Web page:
In the Heart of the Sea: The Tragedy of the Whaleship Essex
In the Heart of the Sea The Tragedy of the Whaleship Essex Author:Nathaniel Philbrick The ordeal of the whaleship Essex was an event as mythic in the nineteenth century as the sinking of the Titanic was in the twentieth. In 1819, the Essex left Nantucket for the South Pacific with twenty crew members aboard. In the middle of the South Pacific the ship was rammed and sunk by an angry sperm whale. The crew drifted for... more » more than ninety days in three tiny whaleboats, succumbing to weather, hunger, disease, and ultimately turning to drastic measures in the fight for survival. Nathaniel Philbrick uses little-known documents-including a long-lost account written by the ship's cabin boy-and penetrating details about whaling and the Nantucket community to reveal the chilling events surrounding this epic maritime disaster. An intense and mesmerizing read, In the Heart of the Sea is a monumental work of history forever placing the Essex tragedy in the American historical canon.« less
A most exciting story which inspired Moby Dick - all of it is true. There are pictures of the actual people who were involved as well as interesting information on Nantucket, whaling and the era in which it transpired. ONe of my favorite books of all time!
Marci S. (MarciNYC) reviewed In the Heart of the Sea: The Tragedy of the Whaleship Essex on
Helpful Score: 8
In August 1819, the Essex set out from Nantucket on another whaling adventure. This journey, however, was far from normal. In November 1820, the ship was rammed by a sperm whale and sunk. This book tells the story of the 20 man-crew and their quest to travel overseas (more than 2000 miles) to reach the safety of South America. Of the 20 men, only eight survived to tell the tale of three months adrift in the South Pacific. The Essex tragedy was Melville's inspiration for Moby Dick.
The book was somewhat dull to begin with and I nearly gave up a few times, but once the whale struck, it seemed like the pace picked up and you had to keep reading to learn the fate of these men. Some of the descriptions in the book are quite graphic (carving up the whale, the physical condition of the men), yet I kept reading. One has to be amazed at how these men survived this incredible journey in three small whaleboats.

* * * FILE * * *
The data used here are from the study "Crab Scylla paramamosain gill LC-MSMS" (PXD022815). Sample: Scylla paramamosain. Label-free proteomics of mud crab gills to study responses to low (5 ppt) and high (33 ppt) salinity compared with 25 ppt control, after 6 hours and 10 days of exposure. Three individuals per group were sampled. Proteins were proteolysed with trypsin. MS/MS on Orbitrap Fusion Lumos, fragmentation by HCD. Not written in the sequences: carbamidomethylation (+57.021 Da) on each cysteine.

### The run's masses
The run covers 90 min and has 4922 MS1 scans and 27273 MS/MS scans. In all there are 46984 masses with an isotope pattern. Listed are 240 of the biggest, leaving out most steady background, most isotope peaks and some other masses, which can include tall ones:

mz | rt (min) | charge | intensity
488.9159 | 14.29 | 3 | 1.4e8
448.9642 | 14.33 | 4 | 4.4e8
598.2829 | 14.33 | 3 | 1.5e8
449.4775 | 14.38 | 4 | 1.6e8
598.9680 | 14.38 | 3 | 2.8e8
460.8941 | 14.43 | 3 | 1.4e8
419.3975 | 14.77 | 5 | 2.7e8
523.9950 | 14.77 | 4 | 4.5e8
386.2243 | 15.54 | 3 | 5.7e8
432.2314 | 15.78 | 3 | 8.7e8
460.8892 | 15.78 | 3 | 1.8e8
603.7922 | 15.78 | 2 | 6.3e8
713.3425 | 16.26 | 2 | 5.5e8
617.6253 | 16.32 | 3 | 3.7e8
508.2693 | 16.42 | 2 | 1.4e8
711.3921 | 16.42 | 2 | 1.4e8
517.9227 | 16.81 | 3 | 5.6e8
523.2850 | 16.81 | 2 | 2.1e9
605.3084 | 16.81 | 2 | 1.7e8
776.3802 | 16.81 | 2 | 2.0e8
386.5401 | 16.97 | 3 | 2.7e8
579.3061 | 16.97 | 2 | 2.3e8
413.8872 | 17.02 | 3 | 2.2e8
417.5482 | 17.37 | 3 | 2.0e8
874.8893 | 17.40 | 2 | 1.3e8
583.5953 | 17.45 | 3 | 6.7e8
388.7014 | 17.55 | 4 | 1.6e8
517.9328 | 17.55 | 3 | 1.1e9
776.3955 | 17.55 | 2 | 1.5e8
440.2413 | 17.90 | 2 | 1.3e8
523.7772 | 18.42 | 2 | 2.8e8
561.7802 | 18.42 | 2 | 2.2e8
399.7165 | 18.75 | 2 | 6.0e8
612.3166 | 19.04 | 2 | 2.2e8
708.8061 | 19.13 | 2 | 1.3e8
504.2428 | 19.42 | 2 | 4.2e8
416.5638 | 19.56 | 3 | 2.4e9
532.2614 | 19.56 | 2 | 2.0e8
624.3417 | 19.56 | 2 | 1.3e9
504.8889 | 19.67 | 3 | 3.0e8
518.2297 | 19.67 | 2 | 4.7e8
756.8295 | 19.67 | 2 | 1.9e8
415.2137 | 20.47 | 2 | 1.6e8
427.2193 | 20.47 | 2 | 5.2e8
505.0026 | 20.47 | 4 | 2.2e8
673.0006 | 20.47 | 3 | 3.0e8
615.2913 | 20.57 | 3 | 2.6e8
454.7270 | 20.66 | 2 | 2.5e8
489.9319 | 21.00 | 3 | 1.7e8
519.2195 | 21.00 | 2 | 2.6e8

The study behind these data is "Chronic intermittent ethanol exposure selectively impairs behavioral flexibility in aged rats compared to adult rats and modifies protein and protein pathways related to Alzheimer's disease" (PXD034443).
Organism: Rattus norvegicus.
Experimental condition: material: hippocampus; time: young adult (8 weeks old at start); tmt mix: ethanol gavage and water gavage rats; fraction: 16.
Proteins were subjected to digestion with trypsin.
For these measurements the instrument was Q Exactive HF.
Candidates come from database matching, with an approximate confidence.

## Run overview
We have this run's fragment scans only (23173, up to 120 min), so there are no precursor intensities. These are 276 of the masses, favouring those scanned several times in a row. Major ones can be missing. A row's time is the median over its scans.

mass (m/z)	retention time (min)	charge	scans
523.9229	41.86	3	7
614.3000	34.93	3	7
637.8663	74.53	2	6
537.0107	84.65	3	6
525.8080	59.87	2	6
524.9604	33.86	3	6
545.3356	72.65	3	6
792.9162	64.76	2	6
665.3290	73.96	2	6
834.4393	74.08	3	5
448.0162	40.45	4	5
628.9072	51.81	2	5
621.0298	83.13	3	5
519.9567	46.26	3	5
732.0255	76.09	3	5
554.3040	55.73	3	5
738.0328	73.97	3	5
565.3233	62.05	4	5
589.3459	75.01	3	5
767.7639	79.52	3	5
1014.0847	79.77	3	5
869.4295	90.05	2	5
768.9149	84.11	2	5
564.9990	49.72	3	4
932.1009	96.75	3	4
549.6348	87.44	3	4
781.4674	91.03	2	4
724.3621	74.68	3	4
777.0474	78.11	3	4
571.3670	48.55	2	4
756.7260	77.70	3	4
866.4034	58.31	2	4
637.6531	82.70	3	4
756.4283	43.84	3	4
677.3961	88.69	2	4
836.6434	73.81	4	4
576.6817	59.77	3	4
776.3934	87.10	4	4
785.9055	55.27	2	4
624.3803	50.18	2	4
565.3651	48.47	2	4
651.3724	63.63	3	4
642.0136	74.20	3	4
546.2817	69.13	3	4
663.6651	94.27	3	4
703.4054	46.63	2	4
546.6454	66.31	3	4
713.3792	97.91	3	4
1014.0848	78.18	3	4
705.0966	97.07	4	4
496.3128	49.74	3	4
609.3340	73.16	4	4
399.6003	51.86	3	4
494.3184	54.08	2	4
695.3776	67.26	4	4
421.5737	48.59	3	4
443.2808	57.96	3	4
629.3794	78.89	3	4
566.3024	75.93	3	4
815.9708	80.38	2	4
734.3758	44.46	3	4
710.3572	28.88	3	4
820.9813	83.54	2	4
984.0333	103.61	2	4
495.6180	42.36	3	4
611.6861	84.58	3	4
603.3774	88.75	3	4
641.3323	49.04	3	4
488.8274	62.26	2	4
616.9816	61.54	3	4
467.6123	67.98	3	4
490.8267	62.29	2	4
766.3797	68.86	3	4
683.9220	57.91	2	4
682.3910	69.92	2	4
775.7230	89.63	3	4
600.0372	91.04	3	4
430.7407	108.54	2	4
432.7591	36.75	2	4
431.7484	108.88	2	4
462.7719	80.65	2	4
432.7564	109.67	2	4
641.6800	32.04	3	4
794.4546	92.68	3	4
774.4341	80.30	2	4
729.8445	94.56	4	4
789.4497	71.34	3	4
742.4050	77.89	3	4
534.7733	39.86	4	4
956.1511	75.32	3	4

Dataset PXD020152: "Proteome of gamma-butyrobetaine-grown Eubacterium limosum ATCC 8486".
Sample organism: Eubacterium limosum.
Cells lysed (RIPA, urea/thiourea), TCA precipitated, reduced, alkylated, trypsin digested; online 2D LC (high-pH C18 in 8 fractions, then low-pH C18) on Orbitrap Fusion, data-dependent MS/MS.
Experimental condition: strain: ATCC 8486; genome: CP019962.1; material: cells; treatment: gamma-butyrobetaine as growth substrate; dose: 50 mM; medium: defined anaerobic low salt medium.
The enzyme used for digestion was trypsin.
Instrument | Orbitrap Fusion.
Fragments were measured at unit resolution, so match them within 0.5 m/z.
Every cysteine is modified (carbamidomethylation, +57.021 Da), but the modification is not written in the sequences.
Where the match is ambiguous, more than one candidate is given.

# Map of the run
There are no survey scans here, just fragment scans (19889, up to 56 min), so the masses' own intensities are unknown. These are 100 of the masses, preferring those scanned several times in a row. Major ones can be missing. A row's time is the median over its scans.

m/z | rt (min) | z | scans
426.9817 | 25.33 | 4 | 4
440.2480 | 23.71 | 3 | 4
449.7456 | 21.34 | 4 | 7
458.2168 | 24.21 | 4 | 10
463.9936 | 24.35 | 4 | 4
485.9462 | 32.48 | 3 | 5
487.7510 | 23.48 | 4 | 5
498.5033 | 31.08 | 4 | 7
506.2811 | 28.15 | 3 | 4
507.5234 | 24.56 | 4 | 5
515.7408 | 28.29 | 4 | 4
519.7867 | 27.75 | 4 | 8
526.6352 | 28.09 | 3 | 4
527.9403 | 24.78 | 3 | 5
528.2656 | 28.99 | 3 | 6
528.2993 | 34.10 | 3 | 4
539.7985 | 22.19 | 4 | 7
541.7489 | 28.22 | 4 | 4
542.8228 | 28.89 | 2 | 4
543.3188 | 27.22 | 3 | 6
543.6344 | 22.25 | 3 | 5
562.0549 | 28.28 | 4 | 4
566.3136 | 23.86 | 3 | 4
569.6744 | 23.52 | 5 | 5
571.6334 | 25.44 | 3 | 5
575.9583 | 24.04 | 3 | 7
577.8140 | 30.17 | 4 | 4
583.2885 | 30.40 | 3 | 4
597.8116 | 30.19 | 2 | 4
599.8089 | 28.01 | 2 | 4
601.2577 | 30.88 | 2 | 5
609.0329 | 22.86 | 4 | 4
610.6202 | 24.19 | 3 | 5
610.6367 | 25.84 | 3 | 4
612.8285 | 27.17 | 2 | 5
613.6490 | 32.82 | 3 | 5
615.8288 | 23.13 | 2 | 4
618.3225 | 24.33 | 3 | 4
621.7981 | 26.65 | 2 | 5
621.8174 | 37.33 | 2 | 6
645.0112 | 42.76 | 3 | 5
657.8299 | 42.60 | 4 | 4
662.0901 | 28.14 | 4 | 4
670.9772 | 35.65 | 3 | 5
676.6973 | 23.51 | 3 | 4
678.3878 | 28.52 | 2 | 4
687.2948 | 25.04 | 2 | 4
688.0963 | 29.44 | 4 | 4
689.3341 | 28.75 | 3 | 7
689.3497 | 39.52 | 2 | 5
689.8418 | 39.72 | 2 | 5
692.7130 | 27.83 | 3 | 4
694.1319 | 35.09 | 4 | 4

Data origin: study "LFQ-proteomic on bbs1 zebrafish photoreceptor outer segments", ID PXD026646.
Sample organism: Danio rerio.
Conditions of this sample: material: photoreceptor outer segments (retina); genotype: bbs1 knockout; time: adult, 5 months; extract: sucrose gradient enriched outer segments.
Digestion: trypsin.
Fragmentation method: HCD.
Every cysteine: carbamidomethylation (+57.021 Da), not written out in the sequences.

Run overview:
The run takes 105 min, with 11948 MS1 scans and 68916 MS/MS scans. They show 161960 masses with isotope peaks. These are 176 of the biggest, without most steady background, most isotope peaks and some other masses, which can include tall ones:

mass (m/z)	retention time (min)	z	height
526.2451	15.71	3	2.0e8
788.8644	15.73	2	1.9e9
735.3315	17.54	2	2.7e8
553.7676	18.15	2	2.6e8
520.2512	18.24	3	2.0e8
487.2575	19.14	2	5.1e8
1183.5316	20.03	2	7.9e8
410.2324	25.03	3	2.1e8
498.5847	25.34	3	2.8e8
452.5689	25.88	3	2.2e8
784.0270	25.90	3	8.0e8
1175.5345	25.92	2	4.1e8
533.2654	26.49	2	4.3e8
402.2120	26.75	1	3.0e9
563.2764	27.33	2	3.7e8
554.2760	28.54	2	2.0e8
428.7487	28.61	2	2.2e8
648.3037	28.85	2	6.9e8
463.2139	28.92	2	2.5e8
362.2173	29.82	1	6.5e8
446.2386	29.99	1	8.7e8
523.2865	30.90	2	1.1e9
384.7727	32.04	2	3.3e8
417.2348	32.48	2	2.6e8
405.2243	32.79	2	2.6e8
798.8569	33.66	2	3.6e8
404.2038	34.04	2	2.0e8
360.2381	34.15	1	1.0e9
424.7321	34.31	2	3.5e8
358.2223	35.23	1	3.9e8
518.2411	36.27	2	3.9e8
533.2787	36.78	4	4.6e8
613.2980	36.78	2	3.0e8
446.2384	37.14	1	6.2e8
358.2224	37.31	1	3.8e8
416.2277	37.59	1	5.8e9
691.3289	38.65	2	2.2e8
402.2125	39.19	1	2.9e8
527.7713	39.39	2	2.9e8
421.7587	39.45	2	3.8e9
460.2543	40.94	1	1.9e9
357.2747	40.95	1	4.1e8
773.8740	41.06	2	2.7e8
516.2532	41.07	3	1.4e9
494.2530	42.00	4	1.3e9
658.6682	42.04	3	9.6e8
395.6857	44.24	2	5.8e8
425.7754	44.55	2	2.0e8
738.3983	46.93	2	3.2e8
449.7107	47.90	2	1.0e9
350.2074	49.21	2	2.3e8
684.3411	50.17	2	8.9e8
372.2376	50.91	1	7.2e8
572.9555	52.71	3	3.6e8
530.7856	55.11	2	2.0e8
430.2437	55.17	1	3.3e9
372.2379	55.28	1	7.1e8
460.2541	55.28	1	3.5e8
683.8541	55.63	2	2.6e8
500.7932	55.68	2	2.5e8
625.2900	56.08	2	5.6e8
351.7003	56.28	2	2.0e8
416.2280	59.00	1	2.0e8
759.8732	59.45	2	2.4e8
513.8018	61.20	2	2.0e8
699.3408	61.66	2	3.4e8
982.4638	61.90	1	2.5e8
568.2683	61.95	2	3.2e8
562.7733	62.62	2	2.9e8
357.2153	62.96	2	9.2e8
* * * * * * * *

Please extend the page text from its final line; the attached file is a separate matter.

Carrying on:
I am grateful for the maps in the book (pages 46-47 for the voyage of the Essex and page179 for the voyages of the whaleboats) but found their location in the book annoying. I referred to them a great deal so I could get my bearings as to where the boats were located -- they should have been in the front of the book for easy access.
Overall, an incredible tale of adventure and survival.
This engaging and thoroughly interesting book lends insight into the whaling industry of the early 19th century. More importantly, it delves into the startling details of the sinking of the "Essex" during a whale-hunting trip.
I could not believe how much nautical vocabulary I ascertained from the asides cleverly woven into the story. (A tribute to Melville, perhaps?) I learned how a sperm whale got its name; I learned what "fishy" means when referring to a sailor; I learned the origin of the measurement "knots."
This is, indeed, the tragedy that inspired Herman Melville's "Moby Dick" and one can easily identify the characters in the crew of the "Essex." It frightens me to what lengths humans will go to ensure personal survival. If you're into nautical lore and legend, read this. It deserved the National Book Award.
An excellent book - well-researched non-fiction, but written in an entertaining, grab-your-attention manner.
In it, my ancestral cousins from Nantucket get their boat stove in by a whale, make some very ill-informed and unwise decisions, and spend a lot of time sailing around the ocean, resorting to cannibalism, and dying. Fun!
It's the incident that Herman Melville (not a relative of mine) based 'Moby Dick' on.
When I was little, I read a great many books on whaling and such (family history and all), but this book, I felt, really helped give a more up-to-date and accurate perspective on it.
Recommended for anyone with an interest in the subject.
Carl H. reviewed In the Heart of the Sea: The Tragedy of the Whaleship Essex on
Couldn't put this book down. Its amazing what these guys did to hunt whales and even more amazing when the whales fight back and a group of men are stranded at sea. When you are so hungry you eat your friend it always makes for a good story.
I've had Nathaniel Philbrick's "Mayflower" on my shelf for months, but could never really get into it even though I am extremely interested in the events of that era - not a Mayflower descendent, but my father's family has roots that go back to the 1600's in Massachusetts. However, this book was completely engrossing, fascinating, captivating, and best of all, a true story.